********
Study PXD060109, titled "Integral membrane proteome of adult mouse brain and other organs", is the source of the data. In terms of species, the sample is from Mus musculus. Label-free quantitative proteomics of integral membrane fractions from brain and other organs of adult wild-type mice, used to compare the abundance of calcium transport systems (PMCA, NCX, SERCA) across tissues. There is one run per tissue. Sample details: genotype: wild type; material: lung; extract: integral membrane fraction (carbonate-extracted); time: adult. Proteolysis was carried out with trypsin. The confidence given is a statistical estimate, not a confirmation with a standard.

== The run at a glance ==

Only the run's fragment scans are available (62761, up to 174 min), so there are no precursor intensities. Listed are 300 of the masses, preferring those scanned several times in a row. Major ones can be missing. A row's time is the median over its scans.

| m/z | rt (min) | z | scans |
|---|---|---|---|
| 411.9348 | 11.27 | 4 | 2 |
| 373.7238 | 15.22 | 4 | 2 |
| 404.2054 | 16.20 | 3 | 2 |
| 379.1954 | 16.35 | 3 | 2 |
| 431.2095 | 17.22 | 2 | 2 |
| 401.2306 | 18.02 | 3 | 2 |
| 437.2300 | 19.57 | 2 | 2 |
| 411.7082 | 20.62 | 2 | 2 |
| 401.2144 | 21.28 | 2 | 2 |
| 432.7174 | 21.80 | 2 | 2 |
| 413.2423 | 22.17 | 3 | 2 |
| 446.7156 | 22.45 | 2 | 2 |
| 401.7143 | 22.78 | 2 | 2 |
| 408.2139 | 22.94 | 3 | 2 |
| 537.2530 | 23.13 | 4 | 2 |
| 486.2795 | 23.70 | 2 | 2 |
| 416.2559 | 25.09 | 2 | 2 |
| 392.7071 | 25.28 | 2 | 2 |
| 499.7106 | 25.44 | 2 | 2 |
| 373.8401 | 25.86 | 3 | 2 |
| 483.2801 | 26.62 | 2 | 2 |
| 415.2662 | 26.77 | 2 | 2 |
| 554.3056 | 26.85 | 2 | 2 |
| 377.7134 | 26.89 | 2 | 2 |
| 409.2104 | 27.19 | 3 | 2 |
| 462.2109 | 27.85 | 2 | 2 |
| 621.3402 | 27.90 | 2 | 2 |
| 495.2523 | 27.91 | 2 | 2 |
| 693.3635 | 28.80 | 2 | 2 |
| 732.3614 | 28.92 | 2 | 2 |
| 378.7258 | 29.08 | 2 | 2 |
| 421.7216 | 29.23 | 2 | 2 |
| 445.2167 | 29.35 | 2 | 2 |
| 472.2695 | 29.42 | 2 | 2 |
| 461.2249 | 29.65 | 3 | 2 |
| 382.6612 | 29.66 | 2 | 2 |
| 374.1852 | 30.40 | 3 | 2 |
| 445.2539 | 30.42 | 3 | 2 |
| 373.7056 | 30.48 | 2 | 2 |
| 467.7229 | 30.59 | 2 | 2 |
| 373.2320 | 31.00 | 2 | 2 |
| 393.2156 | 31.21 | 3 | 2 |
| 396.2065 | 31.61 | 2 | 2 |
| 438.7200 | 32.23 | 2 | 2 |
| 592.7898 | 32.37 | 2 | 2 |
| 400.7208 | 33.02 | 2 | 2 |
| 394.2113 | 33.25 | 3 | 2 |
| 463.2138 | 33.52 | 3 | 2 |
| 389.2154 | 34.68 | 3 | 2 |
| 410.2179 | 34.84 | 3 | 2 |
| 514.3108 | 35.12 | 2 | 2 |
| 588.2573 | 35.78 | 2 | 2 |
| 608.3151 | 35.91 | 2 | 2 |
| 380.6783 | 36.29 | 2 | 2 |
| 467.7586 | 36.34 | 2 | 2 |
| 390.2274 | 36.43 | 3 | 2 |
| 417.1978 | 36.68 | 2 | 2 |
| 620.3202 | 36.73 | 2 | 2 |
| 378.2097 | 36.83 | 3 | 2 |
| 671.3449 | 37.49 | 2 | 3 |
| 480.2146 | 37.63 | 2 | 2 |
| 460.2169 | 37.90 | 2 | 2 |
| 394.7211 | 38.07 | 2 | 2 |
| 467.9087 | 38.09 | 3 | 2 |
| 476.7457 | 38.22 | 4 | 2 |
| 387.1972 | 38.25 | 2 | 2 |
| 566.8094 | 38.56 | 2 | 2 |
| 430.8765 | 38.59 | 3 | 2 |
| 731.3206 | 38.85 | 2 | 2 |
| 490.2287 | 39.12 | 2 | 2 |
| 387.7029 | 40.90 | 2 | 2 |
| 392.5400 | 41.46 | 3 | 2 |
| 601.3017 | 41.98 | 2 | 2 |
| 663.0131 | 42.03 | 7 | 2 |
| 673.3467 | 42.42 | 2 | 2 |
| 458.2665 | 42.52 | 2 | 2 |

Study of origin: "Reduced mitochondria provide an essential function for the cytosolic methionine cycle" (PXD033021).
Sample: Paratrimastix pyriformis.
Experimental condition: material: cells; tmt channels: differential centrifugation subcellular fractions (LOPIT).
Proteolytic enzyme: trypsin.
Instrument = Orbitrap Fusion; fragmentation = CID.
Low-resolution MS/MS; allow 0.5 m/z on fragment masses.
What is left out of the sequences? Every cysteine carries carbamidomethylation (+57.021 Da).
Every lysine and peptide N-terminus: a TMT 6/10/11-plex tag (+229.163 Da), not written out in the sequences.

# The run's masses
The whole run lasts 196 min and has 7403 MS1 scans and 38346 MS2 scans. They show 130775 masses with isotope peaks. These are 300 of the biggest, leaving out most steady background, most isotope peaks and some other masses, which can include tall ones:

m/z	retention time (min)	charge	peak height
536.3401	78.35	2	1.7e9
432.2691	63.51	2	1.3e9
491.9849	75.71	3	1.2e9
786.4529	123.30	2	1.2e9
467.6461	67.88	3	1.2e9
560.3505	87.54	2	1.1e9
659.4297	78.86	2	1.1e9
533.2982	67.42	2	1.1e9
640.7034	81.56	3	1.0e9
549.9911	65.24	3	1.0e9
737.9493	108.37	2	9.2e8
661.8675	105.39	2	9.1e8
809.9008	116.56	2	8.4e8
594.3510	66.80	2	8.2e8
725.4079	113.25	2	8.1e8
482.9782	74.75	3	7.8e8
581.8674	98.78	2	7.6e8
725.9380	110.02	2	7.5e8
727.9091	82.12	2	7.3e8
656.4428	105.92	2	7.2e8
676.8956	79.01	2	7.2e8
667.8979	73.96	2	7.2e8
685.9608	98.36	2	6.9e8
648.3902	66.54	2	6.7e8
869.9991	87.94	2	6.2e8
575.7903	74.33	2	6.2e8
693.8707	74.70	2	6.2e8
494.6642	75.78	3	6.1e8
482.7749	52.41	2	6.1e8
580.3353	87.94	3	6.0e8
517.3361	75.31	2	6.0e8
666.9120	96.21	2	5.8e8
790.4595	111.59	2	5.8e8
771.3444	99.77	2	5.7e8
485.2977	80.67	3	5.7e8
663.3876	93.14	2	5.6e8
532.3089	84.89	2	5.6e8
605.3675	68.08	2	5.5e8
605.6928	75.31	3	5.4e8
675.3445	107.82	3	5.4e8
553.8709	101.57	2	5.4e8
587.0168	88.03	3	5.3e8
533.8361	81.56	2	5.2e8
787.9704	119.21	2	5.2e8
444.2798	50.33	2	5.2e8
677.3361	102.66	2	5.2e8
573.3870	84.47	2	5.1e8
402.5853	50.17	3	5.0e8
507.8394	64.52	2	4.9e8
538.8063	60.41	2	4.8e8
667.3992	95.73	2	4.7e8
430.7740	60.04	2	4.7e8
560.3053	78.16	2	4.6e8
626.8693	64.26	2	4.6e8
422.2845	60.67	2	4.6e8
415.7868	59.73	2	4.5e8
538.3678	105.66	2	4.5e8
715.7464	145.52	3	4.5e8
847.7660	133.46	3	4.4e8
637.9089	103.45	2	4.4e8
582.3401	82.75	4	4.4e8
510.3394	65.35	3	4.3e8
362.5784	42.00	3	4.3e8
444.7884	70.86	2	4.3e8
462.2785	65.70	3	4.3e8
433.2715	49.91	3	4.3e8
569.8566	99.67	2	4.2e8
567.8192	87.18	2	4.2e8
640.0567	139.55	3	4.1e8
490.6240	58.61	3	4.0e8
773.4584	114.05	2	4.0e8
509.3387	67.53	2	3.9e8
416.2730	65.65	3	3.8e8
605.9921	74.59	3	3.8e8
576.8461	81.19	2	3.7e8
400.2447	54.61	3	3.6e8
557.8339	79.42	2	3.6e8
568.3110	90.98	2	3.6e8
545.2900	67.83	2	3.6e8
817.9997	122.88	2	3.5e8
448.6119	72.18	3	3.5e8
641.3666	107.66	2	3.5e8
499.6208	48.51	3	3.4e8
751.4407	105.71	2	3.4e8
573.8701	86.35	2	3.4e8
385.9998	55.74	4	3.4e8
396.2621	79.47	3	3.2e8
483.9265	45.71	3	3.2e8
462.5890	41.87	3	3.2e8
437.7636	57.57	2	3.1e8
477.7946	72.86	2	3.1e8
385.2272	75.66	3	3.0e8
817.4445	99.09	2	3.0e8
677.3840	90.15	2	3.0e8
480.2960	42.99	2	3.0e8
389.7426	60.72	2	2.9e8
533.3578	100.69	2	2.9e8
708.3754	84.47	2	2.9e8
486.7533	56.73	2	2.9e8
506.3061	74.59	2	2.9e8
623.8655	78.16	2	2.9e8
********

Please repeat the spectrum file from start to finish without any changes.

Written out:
Study PXD060109, titled "Integral membrane proteome of adult mouse brain and other organs", is the source of the data. In terms of species, the sample is from Mus musculus. Label-free quantitative proteomics of integral membrane fractions from brain and other organs of adult wild-type mice, used to compare the abundance of calcium transport systems (PMCA, NCX, SERCA) across tissues. There is one run per tissue. Sample details: genotype: wild type; material: lung; extract: integral membrane fraction (carbonate-extracted); time: adult. Proteolysis was carried out with trypsin. The confidence given is a statistical estimate, not a confirmation with a standard.

== The run at a glance ==

Only the run's fragment scans are available (62761, up to 174 min), so there are no precursor intensities. Listed are 300 of the masses, preferring those scanned several times in a row. Major ones can be missing. A row's time is the median over its scans.

| m/z | rt (min) | z | scans |
|---|---|---|---|
| 411.9348 | 11.27 | 4 | 2 |
| 373.7238 | 15.22 | 4 | 2 |
| 404.2054 | 16.20 | 3 | 2 |
| 379.1954 | 16.35 | 3 | 2 |
| 431.2095 | 17.22 | 2 | 2 |
| 401.2306 | 18.02 | 3 | 2 |
| 437.2300 | 19.57 | 2 | 2 |
| 411.7082 | 20.62 | 2 | 2 |
| 401.2144 | 21.28 | 2 | 2 |
| 432.7174 | 21.80 | 2 | 2 |
| 413.2423 | 22.17 | 3 | 2 |
| 446.7156 | 22.45 | 2 | 2 |
| 401.7143 | 22.78 | 2 | 2 |
| 408.2139 | 22.94 | 3 | 2 |
| 537.2530 | 23.13 | 4 | 2 |
| 486.2795 | 23.70 | 2 | 2 |
| 416.2559 | 25.09 | 2 | 2 |
| 392.7071 | 25.28 | 2 | 2 |
| 499.7106 | 25.44 | 2 | 2 |
| 373.8401 | 25.86 | 3 | 2 |
| 483.2801 | 26.62 | 2 | 2 |
| 415.2662 | 26.77 | 2 | 2 |
| 554.3056 | 26.85 | 2 | 2 |
| 377.7134 | 26.89 | 2 | 2 |
| 409.2104 | 27.19 | 3 | 2 |
| 462.2109 | 27.85 | 2 | 2 |
| 621.3402 | 27.90 | 2 | 2 |
| 495.2523 | 27.91 | 2 | 2 |
| 693.3635 | 28.80 | 2 | 2 |
| 732.3614 | 28.92 | 2 | 2 |
| 378.7258 | 29.08 | 2 | 2 |
| 421.7216 | 29.23 | 2 | 2 |
| 445.2167 | 29.35 | 2 | 2 |
| 472.2695 | 29.42 | 2 | 2 |
| 461.2249 | 29.65 | 3 | 2 |
| 382.6612 | 29.66 | 2 | 2 |
| 374.1852 | 30.40 | 3 | 2 |
| 445.2539 | 30.42 | 3 | 2 |
| 373.7056 | 30.48 | 2 | 2 |
| 467.7229 | 30.59 | 2 | 2 |
| 373.2320 | 31.00 | 2 | 2 |
| 393.2156 | 31.21 | 3 | 2 |
| 396.2065 | 31.61 | 2 | 2 |
| 438.7200 | 32.23 | 2 | 2 |
| 592.7898 | 32.37 | 2 | 2 |
| 400.7208 | 33.02 | 2 | 2 |
| 394.2113 | 33.25 | 3 | 2 |
| 463.2138 | 33.52 | 3 | 2 |
| 389.2154 | 34.68 | 3 | 2 |
| 410.2179 | 34.84 | 3 | 2 |
| 514.3108 | 35.12 | 2 | 2 |
| 588.2573 | 35.78 | 2 | 2 |
| 608.3151 | 35.91 | 2 | 2 |
| 380.6783 | 36.29 | 2 | 2 |
| 467.7586 | 36.34 | 2 | 2 |
| 390.2274 | 36.43 | 3 | 2 |
| 417.1978 | 36.68 | 2 | 2 |
| 620.3202 | 36.73 | 2 | 2 |
| 378.2097 | 36.83 | 3 | 2 |
| 671.3449 | 37.49 | 2 | 3 |
| 480.2146 | 37.63 | 2 | 2 |
| 460.2169 | 37.90 | 2 | 2 |
| 394.7211 | 38.07 | 2 | 2 |
| 467.9087 | 38.09 | 3 | 2 |
| 476.7457 | 38.22 | 4 | 2 |
| 387.1972 | 38.25 | 2 | 2 |
| 566.8094 | 38.56 | 2 | 2 |
| 430.8765 | 38.59 | 3 | 2 |
| 731.3206 | 38.85 | 2 | 2 |
| 490.2287 | 39.12 | 2 | 2 |
| 387.7029 | 40.90 | 2 | 2 |
| 392.5400 | 41.46 | 3 | 2 |
| 601.3017 | 41.98 | 2 | 2 |
| 663.0131 | 42.03 | 7 | 2 |
| 673.3467 | 42.42 | 2 | 2 |
| 458.2665 | 42.52 | 2 | 2 |

Study of origin: "Reduced mitochondria provide an essential function for the cytosolic methionine cycle" (PXD033021).
Sample: Paratrimastix pyriformis.
Experimental condition: material: cells; tmt channels: differential centrifugation subcellular fractions (LOPIT).
Proteolytic enzyme: trypsin.
Instrument = Orbitrap Fusion; fragmentation = CID.
Low-resolution MS/MS; allow 0.5 m/z on fragment masses.
What is left out of the sequences? Every cysteine carries carbamidomethylation (+57.021 Da).
Every lysine and peptide N-terminus: a TMT 6/10/11-plex tag (+229.163 Da), not written out in the sequences.

# The run's masses
The whole run lasts 196 min and has 7403 MS1 scans and 38346 MS2 scans. They show 130775 masses with isotope peaks. These are 300 of the biggest, leaving out most steady background, most isotope peaks and some other masses, which can include tall ones:

m/z	retention time (min)	charge	peak height
536.3401	78.35	2	1.7e9
432.2691	63.51	2	1.3e9
491.9849	75.71	3	1.2e9
786.4529	123.30	2	1.2e9
467.6461	67.88	3	1.2e9
560.3505	87.54	2	1.1e9
659.4297	78.86	2	1.1e9
533.2982	67.42	2	1.1e9
640.7034	81.56	3	1.0e9
549.9911	65.24	3	1.0e9
737.9493	108.37	2	9.2e8
661.8675	105.39	2	9.1e8
809.9008	116.56	2	8.4e8
594.3510	66.80	2	8.2e8
725.4079	113.25	2	8.1e8
482.9782	74.75	3	7.8e8
581.8674	98.78	2	7.6e8
725.9380	110.02	2	7.5e8
727.9091	82.12	2	7.3e8
656.4428	105.92	2	7.2e8
676.8956	79.01	2	7.2e8
667.8979	73.96	2	7.2e8
685.9608	98.36	2	6.9e8
648.3902	66.54	2	6.7e8
869.9991	87.94	2	6.2e8
575.7903	74.33	2	6.2e8
693.8707	74.70	2	6.2e8
494.6642	75.78	3	6.1e8
482.7749	52.41	2	6.1e8
580.3353	87.94	3	6.0e8
517.3361	75.31	2	6.0e8
666.9120	96.21	2	5.8e8
790.4595	111.59	2	5.8e8
771.3444	99.77	2	5.7e8
485.2977	80.67	3	5.7e8
663.3876	93.14	2	5.6e8
532.3089	84.89	2	5.6e8
605.3675	68.08	2	5.5e8
605.6928	75.31	3	5.4e8
675.3445	107.82	3	5.4e8
553.8709	101.57	2	5.4e8
587.0168	88.03	3	5.3e8
533.8361	81.56	2	5.2e8
787.9704	119.21	2	5.2e8
444.2798	50.33	2	5.2e8
677.3361	102.66	2	5.2e8
573.3870	84.47	2	5.1e8
402.5853	50.17	3	5.0e8
507.8394	64.52	2	4.9e8
538.8063	60.41	2	4.8e8
667.3992	95.73	2	4.7e8
430.7740	60.04	2	4.7e8
560.3053	78.16	2	4.6e8
626.8693	64.26	2	4.6e8
422.2845	60.67	2	4.6e8
415.7868	59.73	2	4.5e8
538.3678	105.66	2	4.5e8
715.7464	145.52	3	4.5e8
847.7660	133.46	3	4.4e8
637.9089	103.45	2	4.4e8
582.3401	82.75	4	4.4e8
510.3394	65.35	3	4.3e8
362.5784	42.00	3	4.3e8
444.7884	70.86	2	4.3e8
462.2785	65.70	3	4.3e8
433.2715	49.91	3	4.3e8
569.8566	99.67	2	4.2e8
567.8192	87.18	2	4.2e8
640.0567	139.55	3	4.1e8
490.6240	58.61	3	4.0e8
773.4584	114.05	2	4.0e8
509.3387	67.53	2	3.9e8
416.2730	65.65	3	3.8e8
605.9921	74.59	3	3.8e8
576.8461	81.19	2	3.7e8
400.2447	54.61	3	3.6e8
557.8339	79.42	2	3.6e8
568.3110	90.98	2	3.6e8
545.2900	67.83	2	3.6e8
817.9997	122.88	2	3.5e8
448.6119	72.18	3	3.5e8
641.3666	107.66	2	3.5e8
499.6208	48.51	3	3.4e8
751.4407	105.71	2	3.4e8
573.8701	86.35	2	3.4e8
385.9998	55.74	4	3.4e8
396.2621	79.47	3	3.2e8
483.9265	45.71	3	3.2e8
462.5890	41.87	3	3.2e8
437.7636	57.57	2	3.1e8
477.7946	72.86	2	3.1e8
385.2272	75.66	3	3.0e8
817.4445	99.09	2	3.0e8
677.3840	90.15	2	3.0e8
480.2960	42.99	2	3.0e8
389.7426	60.72	2	2.9e8
533.3578	100.69	2	2.9e8
708.3754	84.47	2	2.9e8
486.7533	56.73	2	2.9e8
506.3061	74.59	2	2.9e8
623.8655	78.16	2	2.9e8